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    Bob, I bought the insert cutters specifically to avoid sharpening/replacement. I'm sure you can touch them up with a diamond stone to get a little more life, but given they need to literally be identical to be balanced and cut well, "sharpening" isn't something I'd personally pursue.
    --

    The most expensive tool is the one you buy "cheaply" and often...

  8. #8
    I have a feeling the reviews your reading with regards to "aligning" inserts are coming from people who really dont have a clue or are over-thinking. There is no "aligning" of an insert. It registers against a face, pin, or some other feature and is then further registered with the screw. They are made to be able to be swapped out quickly mid-run if needed without changing a thing or re-zeroing your work (perhaps unless your working to a thou or two and have to worry about wear compensation). Wear compensation is very uncommon in any of this type of work.

    Take the reviewers with a grain of salt. Have several insert tools here from Amana and others from a 5Z 3.5" spoil board cutter down to very small engraving tools and swapping the inserts is mindless. Paying for some of them on the other hand kinda sucks (especially the 5Z spoil board that I cant locate alternate source for inserts) but the live and cut quality are bar none.
    Sometimes I just want to look at pretty pictures,... Thats when I go to the Turners Forum

  9. #9
    Quote Originally Posted by Bob Falk View Post
    Kenneth, have you tried resharpening the inserts? If so, any luck with that?
    I have not. Half the time I end up breaking one. I would also be concerned that sharpening it would not make it index correctly.
    A man can never have enough tools. Now where did I put that hammer?

  10. #10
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    Mark, I agree. I have found them to be "foolproof" because of the relationship between the insert tooling and the carrier. The can only go on in one exactly place and way.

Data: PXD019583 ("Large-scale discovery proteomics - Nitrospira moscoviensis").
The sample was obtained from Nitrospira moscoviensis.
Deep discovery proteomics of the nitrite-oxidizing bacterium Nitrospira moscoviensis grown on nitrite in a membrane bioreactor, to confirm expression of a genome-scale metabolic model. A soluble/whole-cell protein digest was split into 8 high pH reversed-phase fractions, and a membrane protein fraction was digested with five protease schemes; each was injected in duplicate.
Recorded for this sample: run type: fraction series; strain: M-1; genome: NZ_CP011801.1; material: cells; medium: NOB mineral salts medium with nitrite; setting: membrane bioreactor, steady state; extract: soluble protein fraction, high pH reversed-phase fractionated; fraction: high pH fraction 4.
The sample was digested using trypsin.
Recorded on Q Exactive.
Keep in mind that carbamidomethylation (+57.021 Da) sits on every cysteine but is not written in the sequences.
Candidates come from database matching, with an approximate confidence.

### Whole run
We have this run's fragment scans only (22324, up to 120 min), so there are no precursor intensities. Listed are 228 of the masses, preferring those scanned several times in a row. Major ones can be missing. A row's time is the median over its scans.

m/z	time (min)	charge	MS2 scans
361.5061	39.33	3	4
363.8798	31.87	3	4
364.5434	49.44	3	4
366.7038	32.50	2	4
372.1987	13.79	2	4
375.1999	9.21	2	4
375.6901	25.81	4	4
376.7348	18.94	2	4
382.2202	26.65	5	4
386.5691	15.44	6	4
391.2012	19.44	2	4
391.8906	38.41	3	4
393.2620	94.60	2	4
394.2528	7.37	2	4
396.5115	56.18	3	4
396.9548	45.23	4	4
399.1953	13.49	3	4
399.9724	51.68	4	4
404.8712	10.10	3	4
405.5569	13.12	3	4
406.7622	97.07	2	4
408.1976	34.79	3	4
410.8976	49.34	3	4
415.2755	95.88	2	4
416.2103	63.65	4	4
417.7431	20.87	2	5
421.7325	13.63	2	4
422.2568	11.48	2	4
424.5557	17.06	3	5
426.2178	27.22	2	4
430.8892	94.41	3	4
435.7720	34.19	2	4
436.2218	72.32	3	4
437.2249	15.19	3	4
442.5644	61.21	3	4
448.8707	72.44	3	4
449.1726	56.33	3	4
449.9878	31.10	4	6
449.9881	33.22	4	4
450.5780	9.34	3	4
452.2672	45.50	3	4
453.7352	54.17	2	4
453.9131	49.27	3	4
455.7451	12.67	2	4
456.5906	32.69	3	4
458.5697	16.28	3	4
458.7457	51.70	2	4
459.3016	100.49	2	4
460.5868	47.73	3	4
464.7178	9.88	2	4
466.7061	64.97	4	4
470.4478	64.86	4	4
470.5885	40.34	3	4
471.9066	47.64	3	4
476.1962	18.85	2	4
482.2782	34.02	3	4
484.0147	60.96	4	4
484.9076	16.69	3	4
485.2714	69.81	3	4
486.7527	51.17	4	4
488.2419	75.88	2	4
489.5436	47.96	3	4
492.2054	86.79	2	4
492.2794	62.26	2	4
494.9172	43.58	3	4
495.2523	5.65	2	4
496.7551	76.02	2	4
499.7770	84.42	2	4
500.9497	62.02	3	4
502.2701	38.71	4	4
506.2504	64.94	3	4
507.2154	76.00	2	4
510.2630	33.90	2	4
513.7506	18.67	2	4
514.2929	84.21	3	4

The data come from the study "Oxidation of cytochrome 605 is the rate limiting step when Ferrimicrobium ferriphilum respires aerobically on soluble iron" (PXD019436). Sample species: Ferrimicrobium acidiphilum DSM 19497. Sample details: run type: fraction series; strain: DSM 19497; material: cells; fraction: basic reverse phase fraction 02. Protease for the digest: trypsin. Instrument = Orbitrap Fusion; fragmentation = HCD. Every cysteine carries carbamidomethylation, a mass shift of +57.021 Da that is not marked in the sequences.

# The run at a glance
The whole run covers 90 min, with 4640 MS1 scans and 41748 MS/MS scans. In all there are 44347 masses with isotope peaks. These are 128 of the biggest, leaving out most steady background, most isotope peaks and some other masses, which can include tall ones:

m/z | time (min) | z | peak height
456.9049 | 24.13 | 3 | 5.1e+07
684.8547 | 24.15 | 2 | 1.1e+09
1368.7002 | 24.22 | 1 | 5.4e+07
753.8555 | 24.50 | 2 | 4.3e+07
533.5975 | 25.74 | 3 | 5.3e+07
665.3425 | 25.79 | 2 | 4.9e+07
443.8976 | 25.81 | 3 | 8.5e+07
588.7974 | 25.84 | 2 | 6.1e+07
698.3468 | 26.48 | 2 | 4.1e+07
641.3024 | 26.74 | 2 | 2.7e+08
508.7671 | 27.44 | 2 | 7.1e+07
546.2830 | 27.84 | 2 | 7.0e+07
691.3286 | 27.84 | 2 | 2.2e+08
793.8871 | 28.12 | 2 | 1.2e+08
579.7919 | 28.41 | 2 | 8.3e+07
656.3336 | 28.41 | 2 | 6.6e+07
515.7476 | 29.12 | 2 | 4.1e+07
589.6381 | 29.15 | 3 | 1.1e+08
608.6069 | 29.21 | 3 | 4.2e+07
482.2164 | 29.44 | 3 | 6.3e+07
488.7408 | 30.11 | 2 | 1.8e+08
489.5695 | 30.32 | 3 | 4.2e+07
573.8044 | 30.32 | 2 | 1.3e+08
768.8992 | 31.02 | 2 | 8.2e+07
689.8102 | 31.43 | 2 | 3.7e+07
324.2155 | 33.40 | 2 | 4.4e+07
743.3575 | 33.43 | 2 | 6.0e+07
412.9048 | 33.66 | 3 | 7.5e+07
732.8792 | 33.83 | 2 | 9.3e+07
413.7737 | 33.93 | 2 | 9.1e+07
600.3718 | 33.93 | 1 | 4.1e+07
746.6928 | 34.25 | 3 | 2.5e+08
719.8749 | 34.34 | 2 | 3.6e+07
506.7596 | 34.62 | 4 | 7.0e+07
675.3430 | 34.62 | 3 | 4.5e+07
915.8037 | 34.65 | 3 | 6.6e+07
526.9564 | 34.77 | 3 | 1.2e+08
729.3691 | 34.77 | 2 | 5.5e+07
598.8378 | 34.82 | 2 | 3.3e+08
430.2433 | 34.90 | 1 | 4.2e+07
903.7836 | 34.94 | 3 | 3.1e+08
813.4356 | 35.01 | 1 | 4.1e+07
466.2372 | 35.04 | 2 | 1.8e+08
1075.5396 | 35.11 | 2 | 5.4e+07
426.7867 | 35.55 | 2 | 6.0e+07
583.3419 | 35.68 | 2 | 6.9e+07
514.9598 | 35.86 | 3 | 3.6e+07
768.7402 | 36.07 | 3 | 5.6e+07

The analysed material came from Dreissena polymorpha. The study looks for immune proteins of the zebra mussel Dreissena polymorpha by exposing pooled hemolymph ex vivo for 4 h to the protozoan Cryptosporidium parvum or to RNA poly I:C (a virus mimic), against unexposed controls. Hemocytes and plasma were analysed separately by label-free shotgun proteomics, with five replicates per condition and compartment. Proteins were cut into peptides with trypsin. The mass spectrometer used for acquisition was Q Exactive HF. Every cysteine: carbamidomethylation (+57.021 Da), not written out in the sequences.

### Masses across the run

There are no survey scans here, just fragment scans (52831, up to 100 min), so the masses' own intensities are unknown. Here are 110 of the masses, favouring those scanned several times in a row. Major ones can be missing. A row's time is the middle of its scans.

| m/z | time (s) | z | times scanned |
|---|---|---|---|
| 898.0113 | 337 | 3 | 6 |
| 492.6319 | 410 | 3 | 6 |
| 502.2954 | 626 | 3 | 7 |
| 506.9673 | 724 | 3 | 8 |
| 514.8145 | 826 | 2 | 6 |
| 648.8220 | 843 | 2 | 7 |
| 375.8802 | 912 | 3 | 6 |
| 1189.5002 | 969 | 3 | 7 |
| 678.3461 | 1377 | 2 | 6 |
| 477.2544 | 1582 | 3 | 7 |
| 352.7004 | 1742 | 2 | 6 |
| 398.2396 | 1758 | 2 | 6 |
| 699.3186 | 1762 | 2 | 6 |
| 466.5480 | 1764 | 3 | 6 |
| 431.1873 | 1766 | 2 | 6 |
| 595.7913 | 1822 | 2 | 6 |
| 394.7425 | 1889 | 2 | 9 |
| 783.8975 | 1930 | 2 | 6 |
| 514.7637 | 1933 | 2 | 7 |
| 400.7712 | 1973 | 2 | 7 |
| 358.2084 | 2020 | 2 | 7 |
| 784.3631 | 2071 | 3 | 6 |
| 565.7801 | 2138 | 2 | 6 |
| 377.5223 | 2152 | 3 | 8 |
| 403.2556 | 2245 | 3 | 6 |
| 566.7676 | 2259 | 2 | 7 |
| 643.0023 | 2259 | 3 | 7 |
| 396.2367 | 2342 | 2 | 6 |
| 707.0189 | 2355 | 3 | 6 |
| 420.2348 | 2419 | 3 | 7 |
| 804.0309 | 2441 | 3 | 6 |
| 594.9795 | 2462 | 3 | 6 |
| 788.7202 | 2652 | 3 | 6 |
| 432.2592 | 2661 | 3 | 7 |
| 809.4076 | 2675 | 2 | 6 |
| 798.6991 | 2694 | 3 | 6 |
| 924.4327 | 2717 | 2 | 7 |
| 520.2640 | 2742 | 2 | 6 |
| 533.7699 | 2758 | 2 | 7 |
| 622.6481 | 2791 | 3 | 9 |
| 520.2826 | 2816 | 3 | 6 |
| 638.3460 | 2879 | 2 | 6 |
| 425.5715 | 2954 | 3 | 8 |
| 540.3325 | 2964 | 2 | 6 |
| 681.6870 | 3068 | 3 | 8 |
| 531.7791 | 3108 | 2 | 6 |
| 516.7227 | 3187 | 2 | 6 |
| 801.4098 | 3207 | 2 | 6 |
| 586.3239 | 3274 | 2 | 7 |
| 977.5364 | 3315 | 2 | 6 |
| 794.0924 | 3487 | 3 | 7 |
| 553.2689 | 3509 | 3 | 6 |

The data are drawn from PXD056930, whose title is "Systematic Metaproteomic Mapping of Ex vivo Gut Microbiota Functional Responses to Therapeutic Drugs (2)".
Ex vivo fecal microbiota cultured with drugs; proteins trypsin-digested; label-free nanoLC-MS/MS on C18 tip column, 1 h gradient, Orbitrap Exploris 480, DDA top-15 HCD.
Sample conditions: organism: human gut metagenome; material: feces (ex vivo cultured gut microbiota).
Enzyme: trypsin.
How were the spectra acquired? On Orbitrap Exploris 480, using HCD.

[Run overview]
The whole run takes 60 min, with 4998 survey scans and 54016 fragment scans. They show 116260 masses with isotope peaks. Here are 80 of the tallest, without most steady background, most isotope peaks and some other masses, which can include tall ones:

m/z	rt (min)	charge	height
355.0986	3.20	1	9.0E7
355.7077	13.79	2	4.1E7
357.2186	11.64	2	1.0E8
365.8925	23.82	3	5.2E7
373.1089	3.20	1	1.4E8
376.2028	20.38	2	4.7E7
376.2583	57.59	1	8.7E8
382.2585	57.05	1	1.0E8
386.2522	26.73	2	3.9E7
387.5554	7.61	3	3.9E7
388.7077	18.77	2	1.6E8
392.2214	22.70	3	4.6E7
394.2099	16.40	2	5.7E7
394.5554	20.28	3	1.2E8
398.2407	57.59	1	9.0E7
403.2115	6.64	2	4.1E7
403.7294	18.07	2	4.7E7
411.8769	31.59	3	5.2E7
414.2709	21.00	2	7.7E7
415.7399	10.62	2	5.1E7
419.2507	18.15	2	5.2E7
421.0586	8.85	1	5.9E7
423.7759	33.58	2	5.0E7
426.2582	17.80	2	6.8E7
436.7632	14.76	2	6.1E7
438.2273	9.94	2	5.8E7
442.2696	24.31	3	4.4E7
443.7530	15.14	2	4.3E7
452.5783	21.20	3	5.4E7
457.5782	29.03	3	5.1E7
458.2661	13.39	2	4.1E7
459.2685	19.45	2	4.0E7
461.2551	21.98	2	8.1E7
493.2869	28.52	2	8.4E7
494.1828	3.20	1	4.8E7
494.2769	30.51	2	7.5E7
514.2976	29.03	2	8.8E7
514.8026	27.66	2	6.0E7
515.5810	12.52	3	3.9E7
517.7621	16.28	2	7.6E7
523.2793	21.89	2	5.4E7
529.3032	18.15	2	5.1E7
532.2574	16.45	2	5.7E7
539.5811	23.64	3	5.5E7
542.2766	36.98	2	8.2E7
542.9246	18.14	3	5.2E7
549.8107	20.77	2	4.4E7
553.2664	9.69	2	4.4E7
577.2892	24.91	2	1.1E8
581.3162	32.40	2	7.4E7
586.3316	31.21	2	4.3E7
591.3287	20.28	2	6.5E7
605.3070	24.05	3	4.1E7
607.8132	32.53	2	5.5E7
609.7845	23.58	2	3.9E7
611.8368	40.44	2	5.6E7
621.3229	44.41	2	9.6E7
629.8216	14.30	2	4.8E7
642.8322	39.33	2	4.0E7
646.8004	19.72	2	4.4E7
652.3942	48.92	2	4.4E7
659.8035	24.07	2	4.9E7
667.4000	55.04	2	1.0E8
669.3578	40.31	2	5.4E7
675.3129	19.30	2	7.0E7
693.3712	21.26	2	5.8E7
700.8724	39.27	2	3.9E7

--

    The most expensive tool is the one you buy "cheaply" and often...

  11. #11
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    Thank you, think I'll probably get a set.

  12. #12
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    Quote Originally Posted by Jim Becker View Post
    That's a very good point...a lot of fines get packed into places while cutting, so thoroughly cleaning while swapping or flipping inserts, as the case may be, is important.

    ----
    Bob, I bought the insert cutters specifically to avoid sharpening/replacement. I'm sure you can touch them up with a diamond stone to get a little more life, but given they need to literally be identical to be balanced and cut well, "sharpening" isn't something I'd personally pursue.

    Jim, there is a video on YT you might watch.....he lightly touches up the inserts..... Probably not a long term solution, but for a few sharpenings it might "stretch" the use of the insert.

  13. #13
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    Yes, a lite honing is no issue for almost any tooling. But you don't want to be removing metal the way you might for a "real" sharpening.

    The major benefit to this insert tooling is that you can change out the cutting surface whenever it's the right thing to do so you always have a sharp edge, or so that the cutters you used for abrasive MDF can be switched out for nice sharp ones for that important solid stock operation. (I've actually done this with my spoilboard cutter when I needed to surface a small slab and rotated back to the "more used" knives for maintaining the CNC surface)
    Last edited by Jim Becker; 11-27-2021 at 5:02 PM.
    --

    The most expensive tool is the one you buy "cheaply" and often...